Extracting Knowledge for Cultural Heritage Knowledge Base Population
2013 (English)Doctoral thesis, monograph (Other academic)
The entity-oriented description of the world is a major, current trend motivated by the need for semantic services that can support the human need of finding information, learning and discovering new knowledge, and broadening the existing knowledge horizons. Entities, managed in semantic knowledge bases, have the potential to be the backbone for these new and innovative services. Therefore, automatically extracting facts from various data sources and populating knowledge bases a challenge studied in this work.
This thesis proposes methods for knowledge extraction for the cultural heritage domain. Extracting knowledge from the cultural heritage metadata is by no means a trivial task and there are often problems with missing or ambiguous information. Therefore, an inherent part of this work is dedicated to developing pattern-based techniques to extract knowledge from natural language documents to complement and supplement the knowledge we extract from metadata. However, the proposed framework is not limited to only work in conjunction with metadata extraction – it additionally supports independent, continuous mode operation, i.e. patterns learned during extraction are used to subsequently mine new knowledge.
In summary, the main contributions of this thesis are:
- FRBR-ML: a generic framework for exploiting metadata which includes: (i) a method to extract entities, attributes and relationships from existing legacy metadata, (ii) novel techniques for correction, enhancement and semantic enrichment of the metadata, and (iii) metrics to assess the quality of extraction.
- SPIDER: a prototype that supports extraction of relational facts at Web-scale. Contrary to most knowledge extraction approaches, we tackle the problem of uniquely identifying entities both to extend their list of spelling forms and to facilitate the matching to LOD entities. Furthermore, in addition to the flexible pattern definition scheme, SPIDER enables a provenance-aware extraction method, which prudently refines extracted facts by considering the PageRank and SpamScore as well as the relevance score of the source document.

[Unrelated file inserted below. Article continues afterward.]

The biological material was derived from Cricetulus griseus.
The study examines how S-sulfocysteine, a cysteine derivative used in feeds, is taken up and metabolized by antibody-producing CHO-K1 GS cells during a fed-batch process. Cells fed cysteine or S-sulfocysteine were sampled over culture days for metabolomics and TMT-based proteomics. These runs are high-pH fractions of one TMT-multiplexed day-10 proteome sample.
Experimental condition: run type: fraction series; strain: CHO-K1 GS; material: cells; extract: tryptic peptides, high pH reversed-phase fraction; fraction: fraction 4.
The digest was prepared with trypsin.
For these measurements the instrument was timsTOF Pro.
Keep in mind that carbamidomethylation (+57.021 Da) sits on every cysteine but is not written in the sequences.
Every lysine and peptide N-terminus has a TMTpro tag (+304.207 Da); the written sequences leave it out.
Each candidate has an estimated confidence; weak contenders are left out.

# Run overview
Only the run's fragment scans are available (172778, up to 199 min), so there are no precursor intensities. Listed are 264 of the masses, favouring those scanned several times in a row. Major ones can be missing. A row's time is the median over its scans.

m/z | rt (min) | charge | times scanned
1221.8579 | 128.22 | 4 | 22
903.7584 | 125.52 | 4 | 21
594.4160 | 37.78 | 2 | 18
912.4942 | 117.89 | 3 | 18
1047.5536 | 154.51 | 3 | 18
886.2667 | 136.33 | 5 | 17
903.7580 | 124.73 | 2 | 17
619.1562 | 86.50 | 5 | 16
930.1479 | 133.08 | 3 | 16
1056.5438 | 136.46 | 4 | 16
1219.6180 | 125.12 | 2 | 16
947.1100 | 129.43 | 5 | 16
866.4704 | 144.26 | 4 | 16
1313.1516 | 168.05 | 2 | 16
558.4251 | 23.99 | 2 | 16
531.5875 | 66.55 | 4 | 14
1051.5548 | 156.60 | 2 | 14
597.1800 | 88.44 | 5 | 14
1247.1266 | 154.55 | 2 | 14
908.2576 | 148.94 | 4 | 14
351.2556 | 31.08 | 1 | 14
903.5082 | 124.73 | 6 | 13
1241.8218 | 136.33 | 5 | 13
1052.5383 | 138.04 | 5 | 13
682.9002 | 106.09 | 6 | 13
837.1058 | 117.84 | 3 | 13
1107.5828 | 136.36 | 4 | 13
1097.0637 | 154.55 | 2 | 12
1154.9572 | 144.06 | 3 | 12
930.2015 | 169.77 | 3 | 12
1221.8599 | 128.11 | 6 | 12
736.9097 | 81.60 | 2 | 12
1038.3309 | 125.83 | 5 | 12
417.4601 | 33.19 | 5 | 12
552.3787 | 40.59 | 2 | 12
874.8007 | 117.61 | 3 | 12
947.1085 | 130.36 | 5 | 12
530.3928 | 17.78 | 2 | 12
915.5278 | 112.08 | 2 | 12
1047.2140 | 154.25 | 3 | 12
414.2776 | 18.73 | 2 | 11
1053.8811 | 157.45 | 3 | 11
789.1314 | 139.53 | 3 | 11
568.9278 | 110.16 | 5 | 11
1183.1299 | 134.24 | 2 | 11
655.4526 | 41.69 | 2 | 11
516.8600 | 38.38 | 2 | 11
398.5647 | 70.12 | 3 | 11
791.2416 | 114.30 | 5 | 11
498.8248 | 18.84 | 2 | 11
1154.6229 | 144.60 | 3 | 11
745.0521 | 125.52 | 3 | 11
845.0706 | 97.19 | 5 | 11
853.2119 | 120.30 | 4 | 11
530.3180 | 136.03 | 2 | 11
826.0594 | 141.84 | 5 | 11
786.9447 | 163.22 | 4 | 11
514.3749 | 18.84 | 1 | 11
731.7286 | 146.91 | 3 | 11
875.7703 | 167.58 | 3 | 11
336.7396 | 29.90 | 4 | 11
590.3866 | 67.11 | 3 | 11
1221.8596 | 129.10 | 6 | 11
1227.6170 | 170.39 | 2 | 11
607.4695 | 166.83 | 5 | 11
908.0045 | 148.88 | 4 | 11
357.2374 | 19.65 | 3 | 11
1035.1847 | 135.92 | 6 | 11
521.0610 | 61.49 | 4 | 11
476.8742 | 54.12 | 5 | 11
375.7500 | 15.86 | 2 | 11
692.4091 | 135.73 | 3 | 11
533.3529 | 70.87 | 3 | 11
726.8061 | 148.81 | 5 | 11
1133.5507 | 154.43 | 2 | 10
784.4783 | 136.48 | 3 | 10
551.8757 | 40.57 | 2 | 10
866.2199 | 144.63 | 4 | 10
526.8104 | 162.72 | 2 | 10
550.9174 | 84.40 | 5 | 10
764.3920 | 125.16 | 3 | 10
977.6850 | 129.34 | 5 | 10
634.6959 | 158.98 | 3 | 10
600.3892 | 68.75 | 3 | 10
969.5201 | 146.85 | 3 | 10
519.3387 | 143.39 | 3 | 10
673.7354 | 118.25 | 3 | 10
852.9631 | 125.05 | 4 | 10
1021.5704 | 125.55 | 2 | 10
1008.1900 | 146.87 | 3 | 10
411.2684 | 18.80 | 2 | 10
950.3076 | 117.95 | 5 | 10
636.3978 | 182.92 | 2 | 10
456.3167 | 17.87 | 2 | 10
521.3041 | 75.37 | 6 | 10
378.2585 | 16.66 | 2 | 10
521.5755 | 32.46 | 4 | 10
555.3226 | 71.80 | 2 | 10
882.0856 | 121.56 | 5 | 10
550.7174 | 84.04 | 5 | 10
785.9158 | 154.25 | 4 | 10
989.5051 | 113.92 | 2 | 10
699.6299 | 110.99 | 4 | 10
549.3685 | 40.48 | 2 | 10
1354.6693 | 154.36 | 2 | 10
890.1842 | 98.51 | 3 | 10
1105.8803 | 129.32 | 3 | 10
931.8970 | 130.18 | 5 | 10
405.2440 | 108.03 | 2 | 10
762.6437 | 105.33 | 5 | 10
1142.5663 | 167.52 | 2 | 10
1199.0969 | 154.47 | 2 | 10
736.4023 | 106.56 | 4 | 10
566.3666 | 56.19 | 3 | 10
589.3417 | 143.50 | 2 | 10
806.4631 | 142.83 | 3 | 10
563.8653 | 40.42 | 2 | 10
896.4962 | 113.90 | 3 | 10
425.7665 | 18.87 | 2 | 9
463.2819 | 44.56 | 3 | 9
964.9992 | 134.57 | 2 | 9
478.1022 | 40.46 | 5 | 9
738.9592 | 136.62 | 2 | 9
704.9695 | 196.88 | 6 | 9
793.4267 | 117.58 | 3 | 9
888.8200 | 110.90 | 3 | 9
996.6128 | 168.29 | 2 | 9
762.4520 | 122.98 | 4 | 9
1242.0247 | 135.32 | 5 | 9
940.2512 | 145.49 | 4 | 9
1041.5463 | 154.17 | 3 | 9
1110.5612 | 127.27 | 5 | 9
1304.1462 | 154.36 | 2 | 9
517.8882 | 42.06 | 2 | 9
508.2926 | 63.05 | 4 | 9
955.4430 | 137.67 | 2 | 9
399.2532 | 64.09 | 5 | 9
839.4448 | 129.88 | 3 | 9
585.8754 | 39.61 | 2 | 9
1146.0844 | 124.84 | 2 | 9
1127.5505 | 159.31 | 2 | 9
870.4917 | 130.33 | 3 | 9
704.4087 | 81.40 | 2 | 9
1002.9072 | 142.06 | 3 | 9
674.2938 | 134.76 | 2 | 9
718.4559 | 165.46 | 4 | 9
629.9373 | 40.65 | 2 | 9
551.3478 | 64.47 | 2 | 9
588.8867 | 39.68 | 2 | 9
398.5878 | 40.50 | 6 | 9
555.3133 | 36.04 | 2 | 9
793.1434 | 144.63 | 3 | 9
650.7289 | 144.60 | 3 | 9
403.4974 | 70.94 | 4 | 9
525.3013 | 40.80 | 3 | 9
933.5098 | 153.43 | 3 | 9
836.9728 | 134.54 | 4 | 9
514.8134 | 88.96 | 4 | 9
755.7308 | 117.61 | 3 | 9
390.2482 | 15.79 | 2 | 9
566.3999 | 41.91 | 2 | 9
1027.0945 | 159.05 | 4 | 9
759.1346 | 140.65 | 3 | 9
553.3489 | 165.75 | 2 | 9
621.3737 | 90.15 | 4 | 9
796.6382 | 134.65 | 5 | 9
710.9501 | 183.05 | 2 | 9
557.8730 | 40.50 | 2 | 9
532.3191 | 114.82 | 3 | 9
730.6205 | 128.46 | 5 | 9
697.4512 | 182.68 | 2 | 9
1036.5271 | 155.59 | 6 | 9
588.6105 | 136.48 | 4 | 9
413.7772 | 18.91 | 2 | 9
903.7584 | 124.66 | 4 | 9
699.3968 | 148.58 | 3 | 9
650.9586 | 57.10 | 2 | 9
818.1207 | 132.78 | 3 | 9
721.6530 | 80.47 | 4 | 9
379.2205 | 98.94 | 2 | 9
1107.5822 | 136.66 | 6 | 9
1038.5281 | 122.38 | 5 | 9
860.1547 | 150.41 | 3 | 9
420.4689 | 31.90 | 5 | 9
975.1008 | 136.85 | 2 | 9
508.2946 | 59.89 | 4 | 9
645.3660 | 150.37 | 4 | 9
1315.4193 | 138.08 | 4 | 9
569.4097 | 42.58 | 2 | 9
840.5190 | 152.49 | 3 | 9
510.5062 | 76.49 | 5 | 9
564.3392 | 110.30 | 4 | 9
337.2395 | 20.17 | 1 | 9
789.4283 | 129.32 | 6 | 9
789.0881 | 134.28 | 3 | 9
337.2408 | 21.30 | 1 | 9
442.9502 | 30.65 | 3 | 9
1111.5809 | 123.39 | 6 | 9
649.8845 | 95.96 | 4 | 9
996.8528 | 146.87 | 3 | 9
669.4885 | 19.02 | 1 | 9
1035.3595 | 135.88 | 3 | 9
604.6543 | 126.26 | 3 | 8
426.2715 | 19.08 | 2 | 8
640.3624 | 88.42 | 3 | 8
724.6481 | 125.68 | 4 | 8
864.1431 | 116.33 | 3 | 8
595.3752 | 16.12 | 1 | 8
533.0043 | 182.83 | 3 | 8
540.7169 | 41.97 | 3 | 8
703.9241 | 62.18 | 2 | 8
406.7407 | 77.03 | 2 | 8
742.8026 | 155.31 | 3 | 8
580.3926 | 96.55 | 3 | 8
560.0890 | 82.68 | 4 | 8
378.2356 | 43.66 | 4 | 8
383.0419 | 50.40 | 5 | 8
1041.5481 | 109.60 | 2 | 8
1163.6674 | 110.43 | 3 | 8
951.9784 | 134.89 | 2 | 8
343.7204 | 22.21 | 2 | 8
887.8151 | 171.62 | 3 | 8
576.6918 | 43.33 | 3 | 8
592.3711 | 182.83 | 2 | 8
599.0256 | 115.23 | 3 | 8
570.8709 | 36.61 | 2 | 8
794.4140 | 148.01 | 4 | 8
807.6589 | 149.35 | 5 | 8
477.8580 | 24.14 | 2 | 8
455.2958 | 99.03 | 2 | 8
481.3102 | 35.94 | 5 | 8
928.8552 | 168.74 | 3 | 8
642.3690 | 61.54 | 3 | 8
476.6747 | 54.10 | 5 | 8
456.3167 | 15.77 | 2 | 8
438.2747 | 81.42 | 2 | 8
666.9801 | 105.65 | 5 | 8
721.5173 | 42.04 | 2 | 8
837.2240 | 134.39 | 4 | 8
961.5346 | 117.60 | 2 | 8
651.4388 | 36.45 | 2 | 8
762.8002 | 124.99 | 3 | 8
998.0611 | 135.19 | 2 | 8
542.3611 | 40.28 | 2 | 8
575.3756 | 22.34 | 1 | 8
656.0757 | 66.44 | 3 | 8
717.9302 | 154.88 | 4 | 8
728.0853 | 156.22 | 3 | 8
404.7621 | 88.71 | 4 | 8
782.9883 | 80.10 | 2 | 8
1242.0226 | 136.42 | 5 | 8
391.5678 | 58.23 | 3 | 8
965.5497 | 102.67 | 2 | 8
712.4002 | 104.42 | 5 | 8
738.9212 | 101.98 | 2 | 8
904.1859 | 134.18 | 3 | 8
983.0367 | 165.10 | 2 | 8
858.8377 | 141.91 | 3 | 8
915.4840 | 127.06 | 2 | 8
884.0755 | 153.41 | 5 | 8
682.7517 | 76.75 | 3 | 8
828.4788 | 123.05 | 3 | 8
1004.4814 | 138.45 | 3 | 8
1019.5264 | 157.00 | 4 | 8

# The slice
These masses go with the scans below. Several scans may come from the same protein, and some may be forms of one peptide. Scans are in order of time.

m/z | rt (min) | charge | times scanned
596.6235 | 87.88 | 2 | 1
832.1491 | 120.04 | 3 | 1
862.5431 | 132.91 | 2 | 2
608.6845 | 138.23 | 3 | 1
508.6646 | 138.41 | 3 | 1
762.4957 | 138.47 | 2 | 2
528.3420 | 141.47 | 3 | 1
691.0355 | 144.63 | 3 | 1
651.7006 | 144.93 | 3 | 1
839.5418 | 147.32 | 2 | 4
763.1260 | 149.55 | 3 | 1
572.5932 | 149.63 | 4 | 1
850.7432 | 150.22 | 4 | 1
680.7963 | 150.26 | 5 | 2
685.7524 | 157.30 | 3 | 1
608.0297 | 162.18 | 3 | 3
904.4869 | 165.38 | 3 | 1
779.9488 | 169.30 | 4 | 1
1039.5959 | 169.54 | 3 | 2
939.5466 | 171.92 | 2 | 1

- KIEV: a prototype that takes the development of SPIDER into the next stage, namely by enabling verification of facts using two evidence-based techniques: (i) classification to check the type of relationship with a machine learning approach, and (ii) linking to discover local entity’s correspondence in another data source was leveraged using existing semantic knowledge bases.
- FRBRpedia: a prototype that is developed to utilize the attribute-oriented linking of local entity to the corresponding entities in external semantic knowledge bases. As one of the most basic tasks of knowledge base population, linking demonstrates the power of Linked Data applications. Finally, linking is commonly seen as a required step for putting the data on LOD.
The methods and solutions proposed in this thesis provide a solid foundation for automatically populating knowledge bases using wide range of sources. The feasibility of the approaches presented have been tested through experimental evaluation using real-world datasets. A general conclusion is that complementing knowledge extraction from metadata with the external sources results in less amount of missing and ambiguous information and in a more complete knowledge base.
Place, publisher, year, edition, pages
Doctoral theses at NTNU, ISSN 1503-8181 ; 2013:289
Knowledge bases, Knowledge extraction, Metadata, FRBR, Entity matching
Information and communication systems
IdentifiersURN: urn:nbn:no:ntnu:diva-23381ISBN: 978-82-471-4709-2 (printed ver.)ISBN: 978-82-471-4710-8 (electronic ver.)OAI: oai:DiVA.org:ntnu-23381DiVA: diva2:662303